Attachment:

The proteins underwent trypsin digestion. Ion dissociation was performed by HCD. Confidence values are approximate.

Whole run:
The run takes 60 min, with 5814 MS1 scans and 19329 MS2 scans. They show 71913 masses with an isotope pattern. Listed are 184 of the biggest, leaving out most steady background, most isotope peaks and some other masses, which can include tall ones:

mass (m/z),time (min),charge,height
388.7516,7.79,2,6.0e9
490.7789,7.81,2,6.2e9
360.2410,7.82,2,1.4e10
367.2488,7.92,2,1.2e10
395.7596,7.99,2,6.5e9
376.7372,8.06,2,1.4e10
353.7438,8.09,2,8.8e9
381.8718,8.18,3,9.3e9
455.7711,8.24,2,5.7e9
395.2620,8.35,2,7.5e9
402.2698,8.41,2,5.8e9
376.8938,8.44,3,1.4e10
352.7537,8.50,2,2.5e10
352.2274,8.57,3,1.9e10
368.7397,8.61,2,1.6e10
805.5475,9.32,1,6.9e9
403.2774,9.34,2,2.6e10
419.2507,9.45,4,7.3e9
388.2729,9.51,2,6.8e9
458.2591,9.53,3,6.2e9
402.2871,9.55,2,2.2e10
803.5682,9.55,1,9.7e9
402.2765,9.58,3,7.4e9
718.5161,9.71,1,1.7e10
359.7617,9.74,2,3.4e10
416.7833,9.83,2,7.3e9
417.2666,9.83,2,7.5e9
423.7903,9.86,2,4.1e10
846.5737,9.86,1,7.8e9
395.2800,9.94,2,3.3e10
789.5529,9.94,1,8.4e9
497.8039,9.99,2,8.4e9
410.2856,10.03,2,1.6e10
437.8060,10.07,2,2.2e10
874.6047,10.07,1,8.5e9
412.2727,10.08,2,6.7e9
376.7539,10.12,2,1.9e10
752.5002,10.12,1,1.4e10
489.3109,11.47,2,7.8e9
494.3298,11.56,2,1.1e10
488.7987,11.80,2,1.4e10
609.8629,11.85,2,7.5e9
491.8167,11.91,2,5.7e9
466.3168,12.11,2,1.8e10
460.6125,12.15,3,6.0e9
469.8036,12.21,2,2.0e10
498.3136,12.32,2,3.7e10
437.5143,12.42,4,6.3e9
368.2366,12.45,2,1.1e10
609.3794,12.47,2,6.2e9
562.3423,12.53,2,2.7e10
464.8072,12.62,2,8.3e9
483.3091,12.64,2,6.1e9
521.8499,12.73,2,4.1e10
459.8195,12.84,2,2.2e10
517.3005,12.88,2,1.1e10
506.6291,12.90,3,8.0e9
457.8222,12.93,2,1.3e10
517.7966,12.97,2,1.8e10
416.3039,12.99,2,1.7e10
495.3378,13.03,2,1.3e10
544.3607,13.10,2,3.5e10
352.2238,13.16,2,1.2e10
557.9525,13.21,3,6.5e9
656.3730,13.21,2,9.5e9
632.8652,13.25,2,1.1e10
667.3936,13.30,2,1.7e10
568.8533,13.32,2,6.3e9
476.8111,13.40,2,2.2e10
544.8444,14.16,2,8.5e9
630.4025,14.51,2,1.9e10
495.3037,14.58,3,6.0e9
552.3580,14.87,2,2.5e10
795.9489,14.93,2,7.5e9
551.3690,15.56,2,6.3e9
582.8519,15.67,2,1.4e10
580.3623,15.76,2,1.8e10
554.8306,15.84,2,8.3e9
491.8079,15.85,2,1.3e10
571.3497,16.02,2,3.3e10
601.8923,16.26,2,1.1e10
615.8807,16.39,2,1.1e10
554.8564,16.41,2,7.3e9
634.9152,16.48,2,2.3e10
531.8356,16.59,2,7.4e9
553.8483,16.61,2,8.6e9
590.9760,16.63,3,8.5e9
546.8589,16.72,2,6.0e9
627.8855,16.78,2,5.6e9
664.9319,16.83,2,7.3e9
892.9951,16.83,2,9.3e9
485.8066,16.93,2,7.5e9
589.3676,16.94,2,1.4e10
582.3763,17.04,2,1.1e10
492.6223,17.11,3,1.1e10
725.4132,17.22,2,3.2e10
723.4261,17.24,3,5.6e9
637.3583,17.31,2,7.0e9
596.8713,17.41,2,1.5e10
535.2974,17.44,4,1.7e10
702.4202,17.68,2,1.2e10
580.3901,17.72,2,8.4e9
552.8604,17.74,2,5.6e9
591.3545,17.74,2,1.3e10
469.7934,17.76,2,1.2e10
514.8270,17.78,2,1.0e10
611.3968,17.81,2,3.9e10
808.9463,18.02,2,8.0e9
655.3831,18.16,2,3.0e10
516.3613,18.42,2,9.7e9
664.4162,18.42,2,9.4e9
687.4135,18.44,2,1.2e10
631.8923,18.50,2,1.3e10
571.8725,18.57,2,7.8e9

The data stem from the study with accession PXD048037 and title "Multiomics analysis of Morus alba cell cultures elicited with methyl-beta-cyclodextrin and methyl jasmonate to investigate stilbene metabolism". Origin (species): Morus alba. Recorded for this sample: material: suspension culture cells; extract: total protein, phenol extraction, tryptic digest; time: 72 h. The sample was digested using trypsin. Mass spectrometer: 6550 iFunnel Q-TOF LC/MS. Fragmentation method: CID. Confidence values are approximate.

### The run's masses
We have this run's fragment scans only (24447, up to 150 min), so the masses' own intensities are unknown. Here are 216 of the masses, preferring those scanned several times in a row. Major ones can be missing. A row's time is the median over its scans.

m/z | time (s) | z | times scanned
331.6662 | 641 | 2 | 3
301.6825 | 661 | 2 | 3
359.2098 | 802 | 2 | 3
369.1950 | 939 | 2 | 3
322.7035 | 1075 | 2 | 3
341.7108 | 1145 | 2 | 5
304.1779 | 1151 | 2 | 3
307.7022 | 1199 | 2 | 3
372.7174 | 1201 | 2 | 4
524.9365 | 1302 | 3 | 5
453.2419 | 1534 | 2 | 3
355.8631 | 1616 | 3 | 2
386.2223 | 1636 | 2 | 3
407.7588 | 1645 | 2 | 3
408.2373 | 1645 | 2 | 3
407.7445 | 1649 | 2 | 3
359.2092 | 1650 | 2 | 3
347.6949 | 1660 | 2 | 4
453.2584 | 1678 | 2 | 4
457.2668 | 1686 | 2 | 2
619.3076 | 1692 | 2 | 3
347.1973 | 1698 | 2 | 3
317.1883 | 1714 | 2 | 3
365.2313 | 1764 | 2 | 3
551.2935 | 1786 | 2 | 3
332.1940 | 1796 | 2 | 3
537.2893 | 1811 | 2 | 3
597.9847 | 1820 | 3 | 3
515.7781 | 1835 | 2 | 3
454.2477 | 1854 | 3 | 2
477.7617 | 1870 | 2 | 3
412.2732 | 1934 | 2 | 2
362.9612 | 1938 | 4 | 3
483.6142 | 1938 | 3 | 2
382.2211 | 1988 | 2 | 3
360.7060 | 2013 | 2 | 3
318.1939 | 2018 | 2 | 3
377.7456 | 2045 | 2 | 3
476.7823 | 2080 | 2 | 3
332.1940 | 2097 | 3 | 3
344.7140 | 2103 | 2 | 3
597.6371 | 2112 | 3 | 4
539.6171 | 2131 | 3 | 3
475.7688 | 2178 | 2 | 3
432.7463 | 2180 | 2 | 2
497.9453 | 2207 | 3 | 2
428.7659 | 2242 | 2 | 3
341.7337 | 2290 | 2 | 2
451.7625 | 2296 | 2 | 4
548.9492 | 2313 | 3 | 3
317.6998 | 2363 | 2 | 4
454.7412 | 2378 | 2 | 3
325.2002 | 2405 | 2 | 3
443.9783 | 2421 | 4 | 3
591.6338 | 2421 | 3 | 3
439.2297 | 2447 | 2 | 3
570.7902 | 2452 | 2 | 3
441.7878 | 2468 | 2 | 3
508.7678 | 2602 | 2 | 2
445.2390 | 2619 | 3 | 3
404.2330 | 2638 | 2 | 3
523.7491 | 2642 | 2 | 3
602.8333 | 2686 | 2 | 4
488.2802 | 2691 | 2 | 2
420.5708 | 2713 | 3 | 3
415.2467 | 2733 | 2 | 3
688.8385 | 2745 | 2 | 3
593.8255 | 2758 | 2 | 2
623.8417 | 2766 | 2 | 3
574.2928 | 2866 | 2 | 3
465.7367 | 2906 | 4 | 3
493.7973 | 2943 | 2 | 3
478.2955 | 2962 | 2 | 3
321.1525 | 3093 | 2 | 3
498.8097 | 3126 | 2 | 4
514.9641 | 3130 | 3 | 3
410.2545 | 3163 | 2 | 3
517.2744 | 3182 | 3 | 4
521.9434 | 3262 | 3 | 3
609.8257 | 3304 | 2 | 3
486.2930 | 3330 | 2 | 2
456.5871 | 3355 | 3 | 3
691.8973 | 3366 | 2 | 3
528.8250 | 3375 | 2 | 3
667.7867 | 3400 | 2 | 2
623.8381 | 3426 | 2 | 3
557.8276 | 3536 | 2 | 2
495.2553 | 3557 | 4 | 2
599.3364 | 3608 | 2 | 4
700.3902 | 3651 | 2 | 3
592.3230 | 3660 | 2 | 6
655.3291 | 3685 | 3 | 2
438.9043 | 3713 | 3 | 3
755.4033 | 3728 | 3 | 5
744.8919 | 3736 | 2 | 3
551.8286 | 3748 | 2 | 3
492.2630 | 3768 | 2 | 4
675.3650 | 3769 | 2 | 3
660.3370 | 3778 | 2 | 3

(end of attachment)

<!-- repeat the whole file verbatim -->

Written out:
The proteins underwent trypsin digestion. Ion dissociation was performed by HCD. Confidence values are approximate.

Whole run:
The run takes 60 min, with 5814 MS1 scans and 19329 MS2 scans. They show 71913 masses with an isotope pattern. Listed are 184 of the biggest, leaving out most steady background, most isotope peaks and some other masses, which can include tall ones:

mass (m/z),time (min),charge,height
388.7516,7.79,2,6.0e9
490.7789,7.81,2,6.2e9
360.2410,7.82,2,1.4e10
367.2488,7.92,2,1.2e10
395.7596,7.99,2,6.5e9
376.7372,8.06,2,1.4e10
353.7438,8.09,2,8.8e9
381.8718,8.18,3,9.3e9
455.7711,8.24,2,5.7e9
395.2620,8.35,2,7.5e9
402.2698,8.41,2,5.8e9
376.8938,8.44,3,1.4e10
352.7537,8.50,2,2.5e10
352.2274,8.57,3,1.9e10
368.7397,8.61,2,1.6e10
805.5475,9.32,1,6.9e9
403.2774,9.34,2,2.6e10
419.2507,9.45,4,7.3e9
388.2729,9.51,2,6.8e9
458.2591,9.53,3,6.2e9
402.2871,9.55,2,2.2e10
803.5682,9.55,1,9.7e9
402.2765,9.58,3,7.4e9
718.5161,9.71,1,1.7e10
359.7617,9.74,2,3.4e10
416.7833,9.83,2,7.3e9
417.2666,9.83,2,7.5e9
423.7903,9.86,2,4.1e10
846.5737,9.86,1,7.8e9
395.2800,9.94,2,3.3e10
789.5529,9.94,1,8.4e9
497.8039,9.99,2,8.4e9
410.2856,10.03,2,1.6e10
437.8060,10.07,2,2.2e10
874.6047,10.07,1,8.5e9
412.2727,10.08,2,6.7e9
376.7539,10.12,2,1.9e10
752.5002,10.12,1,1.4e10
489.3109,11.47,2,7.8e9
494.3298,11.56,2,1.1e10
488.7987,11.80,2,1.4e10
609.8629,11.85,2,7.5e9
491.8167,11.91,2,5.7e9
466.3168,12.11,2,1.8e10
460.6125,12.15,3,6.0e9
469.8036,12.21,2,2.0e10
498.3136,12.32,2,3.7e10
437.5143,12.42,4,6.3e9
368.2366,12.45,2,1.1e10
609.3794,12.47,2,6.2e9
562.3423,12.53,2,2.7e10
464.8072,12.62,2,8.3e9
483.3091,12.64,2,6.1e9
521.8499,12.73,2,4.1e10
459.8195,12.84,2,2.2e10
517.3005,12.88,2,1.1e10
506.6291,12.90,3,8.0e9
457.8222,12.93,2,1.3e10
517.7966,12.97,2,1.8e10
416.3039,12.99,2,1.7e10
495.3378,13.03,2,1.3e10
544.3607,13.10,2,3.5e10
352.2238,13.16,2,1.2e10
557.9525,13.21,3,6.5e9
656.3730,13.21,2,9.5e9
632.8652,13.25,2,1.1e10
667.3936,13.30,2,1.7e10
568.8533,13.32,2,6.3e9
476.8111,13.40,2,2.2e10
544.8444,14.16,2,8.5e9
630.4025,14.51,2,1.9e10
495.3037,14.58,3,6.0e9
552.3580,14.87,2,2.5e10
795.9489,14.93,2,7.5e9
551.3690,15.56,2,6.3e9
582.8519,15.67,2,1.4e10
580.3623,15.76,2,1.8e10
554.8306,15.84,2,8.3e9
491.8079,15.85,2,1.3e10
571.3497,16.02,2,3.3e10
601.8923,16.26,2,1.1e10
615.8807,16.39,2,1.1e10
554.8564,16.41,2,7.3e9
634.9152,16.48,2,2.3e10
531.8356,16.59,2,7.4e9
553.8483,16.61,2,8.6e9
590.9760,16.63,3,8.5e9
546.8589,16.72,2,6.0e9
627.8855,16.78,2,5.6e9
664.9319,16.83,2,7.3e9
892.9951,16.83,2,9.3e9
485.8066,16.93,2,7.5e9
589.3676,16.94,2,1.4e10
582.3763,17.04,2,1.1e10
492.6223,17.11,3,1.1e10
725.4132,17.22,2,3.2e10
723.4261,17.24,3,5.6e9
637.3583,17.31,2,7.0e9
596.8713,17.41,2,1.5e10
535.2974,17.44,4,1.7e10
702.4202,17.68,2,1.2e10
580.3901,17.72,2,8.4e9
552.8604,17.74,2,5.6e9
591.3545,17.74,2,1.3e10
469.7934,17.76,2,1.2e10
514.8270,17.78,2,1.0e10
611.3968,17.81,2,3.9e10
808.9463,18.02,2,8.0e9
655.3831,18.16,2,3.0e10
516.3613,18.42,2,9.7e9
664.4162,18.42,2,9.4e9
687.4135,18.44,2,1.2e10
631.8923,18.50,2,1.3e10
571.8725,18.57,2,7.8e9

The data stem from the study with accession PXD048037 and title "Multiomics analysis of Morus alba cell cultures elicited with methyl-beta-cyclodextrin and methyl jasmonate to investigate stilbene metabolism". Origin (species): Morus alba. Recorded for this sample: material: suspension culture cells; extract: total protein, phenol extraction, tryptic digest; time: 72 h. The sample was digested using trypsin. Mass spectrometer: 6550 iFunnel Q-TOF LC/MS. Fragmentation method: CID. Confidence values are approximate.

### The run's masses
We have this run's fragment scans only (24447, up to 150 min), so the masses' own intensities are unknown. Here are 216 of the masses, preferring those scanned several times in a row. Major ones can be missing. A row's time is the median over its scans.

m/z | time (s) | z | times scanned
331.6662 | 641 | 2 | 3
301.6825 | 661 | 2 | 3
359.2098 | 802 | 2 | 3
369.1950 | 939 | 2 | 3
322.7035 | 1075 | 2 | 3
341.7108 | 1145 | 2 | 5
304.1779 | 1151 | 2 | 3
307.7022 | 1199 | 2 | 3
372.7174 | 1201 | 2 | 4
524.9365 | 1302 | 3 | 5
453.2419 | 1534 | 2 | 3
355.8631 | 1616 | 3 | 2
386.2223 | 1636 | 2 | 3
407.7588 | 1645 | 2 | 3
408.2373 | 1645 | 2 | 3
407.7445 | 1649 | 2 | 3
359.2092 | 1650 | 2 | 3
347.6949 | 1660 | 2 | 4
453.2584 | 1678 | 2 | 4
457.2668 | 1686 | 2 | 2
619.3076 | 1692 | 2 | 3
347.1973 | 1698 | 2 | 3
317.1883 | 1714 | 2 | 3
365.2313 | 1764 | 2 | 3
551.2935 | 1786 | 2 | 3
332.1940 | 1796 | 2 | 3
537.2893 | 1811 | 2 | 3
597.9847 | 1820 | 3 | 3
515.7781 | 1835 | 2 | 3
454.2477 | 1854 | 3 | 2
477.7617 | 1870 | 2 | 3
412.2732 | 1934 | 2 | 2
362.9612 | 1938 | 4 | 3
483.6142 | 1938 | 3 | 2
382.2211 | 1988 | 2 | 3
360.7060 | 2013 | 2 | 3
318.1939 | 2018 | 2 | 3
377.7456 | 2045 | 2 | 3
476.7823 | 2080 | 2 | 3
332.1940 | 2097 | 3 | 3
344.7140 | 2103 | 2 | 3
597.6371 | 2112 | 3 | 4
539.6171 | 2131 | 3 | 3
475.7688 | 2178 | 2 | 3
432.7463 | 2180 | 2 | 2
497.9453 | 2207 | 3 | 2
428.7659 | 2242 | 2 | 3
341.7337 | 2290 | 2 | 2
451.7625 | 2296 | 2 | 4
548.9492 | 2313 | 3 | 3
317.6998 | 2363 | 2 | 4
454.7412 | 2378 | 2 | 3
325.2002 | 2405 | 2 | 3
443.9783 | 2421 | 4 | 3
591.6338 | 2421 | 3 | 3
439.2297 | 2447 | 2 | 3
570.7902 | 2452 | 2 | 3
441.7878 | 2468 | 2 | 3
508.7678 | 2602 | 2 | 2
445.2390 | 2619 | 3 | 3
404.2330 | 2638 | 2 | 3
523.7491 | 2642 | 2 | 3
602.8333 | 2686 | 2 | 4
488.2802 | 2691 | 2 | 2
420.5708 | 2713 | 3 | 3
415.2467 | 2733 | 2 | 3
688.8385 | 2745 | 2 | 3
593.8255 | 2758 | 2 | 2
623.8417 | 2766 | 2 | 3
574.2928 | 2866 | 2 | 3
465.7367 | 2906 | 4 | 3
493.7973 | 2943 | 2 | 3
478.2955 | 2962 | 2 | 3
321.1525 | 3093 | 2 | 3
498.8097 | 3126 | 2 | 4
514.9641 | 3130 | 3 | 3
410.2545 | 3163 | 2 | 3
517.2744 | 3182 | 3 | 4
521.9434 | 3262 | 3 | 3
609.8257 | 3304 | 2 | 3
486.2930 | 3330 | 2 | 2
456.5871 | 3355 | 3 | 3
691.8973 | 3366 | 2 | 3
528.8250 | 3375 | 2 | 3
667.7867 | 3400 | 2 | 2
623.8381 | 3426 | 2 | 3
557.8276 | 3536 | 2 | 2
495.2553 | 3557 | 4 | 2
599.3364 | 3608 | 2 | 4
700.3902 | 3651 | 2 | 3
592.3230 | 3660 | 2 | 6
655.3291 | 3685 | 3 | 2
438.9043 | 3713 | 3 | 3
755.4033 | 3728 | 3 | 5
744.8919 | 3736 | 2 | 3
551.8286 | 3748 | 2 | 3
492.2630 | 3768 | 2 | 4
675.3650 | 3769 | 2 | 3
660.3370 | 3778 | 2 | 3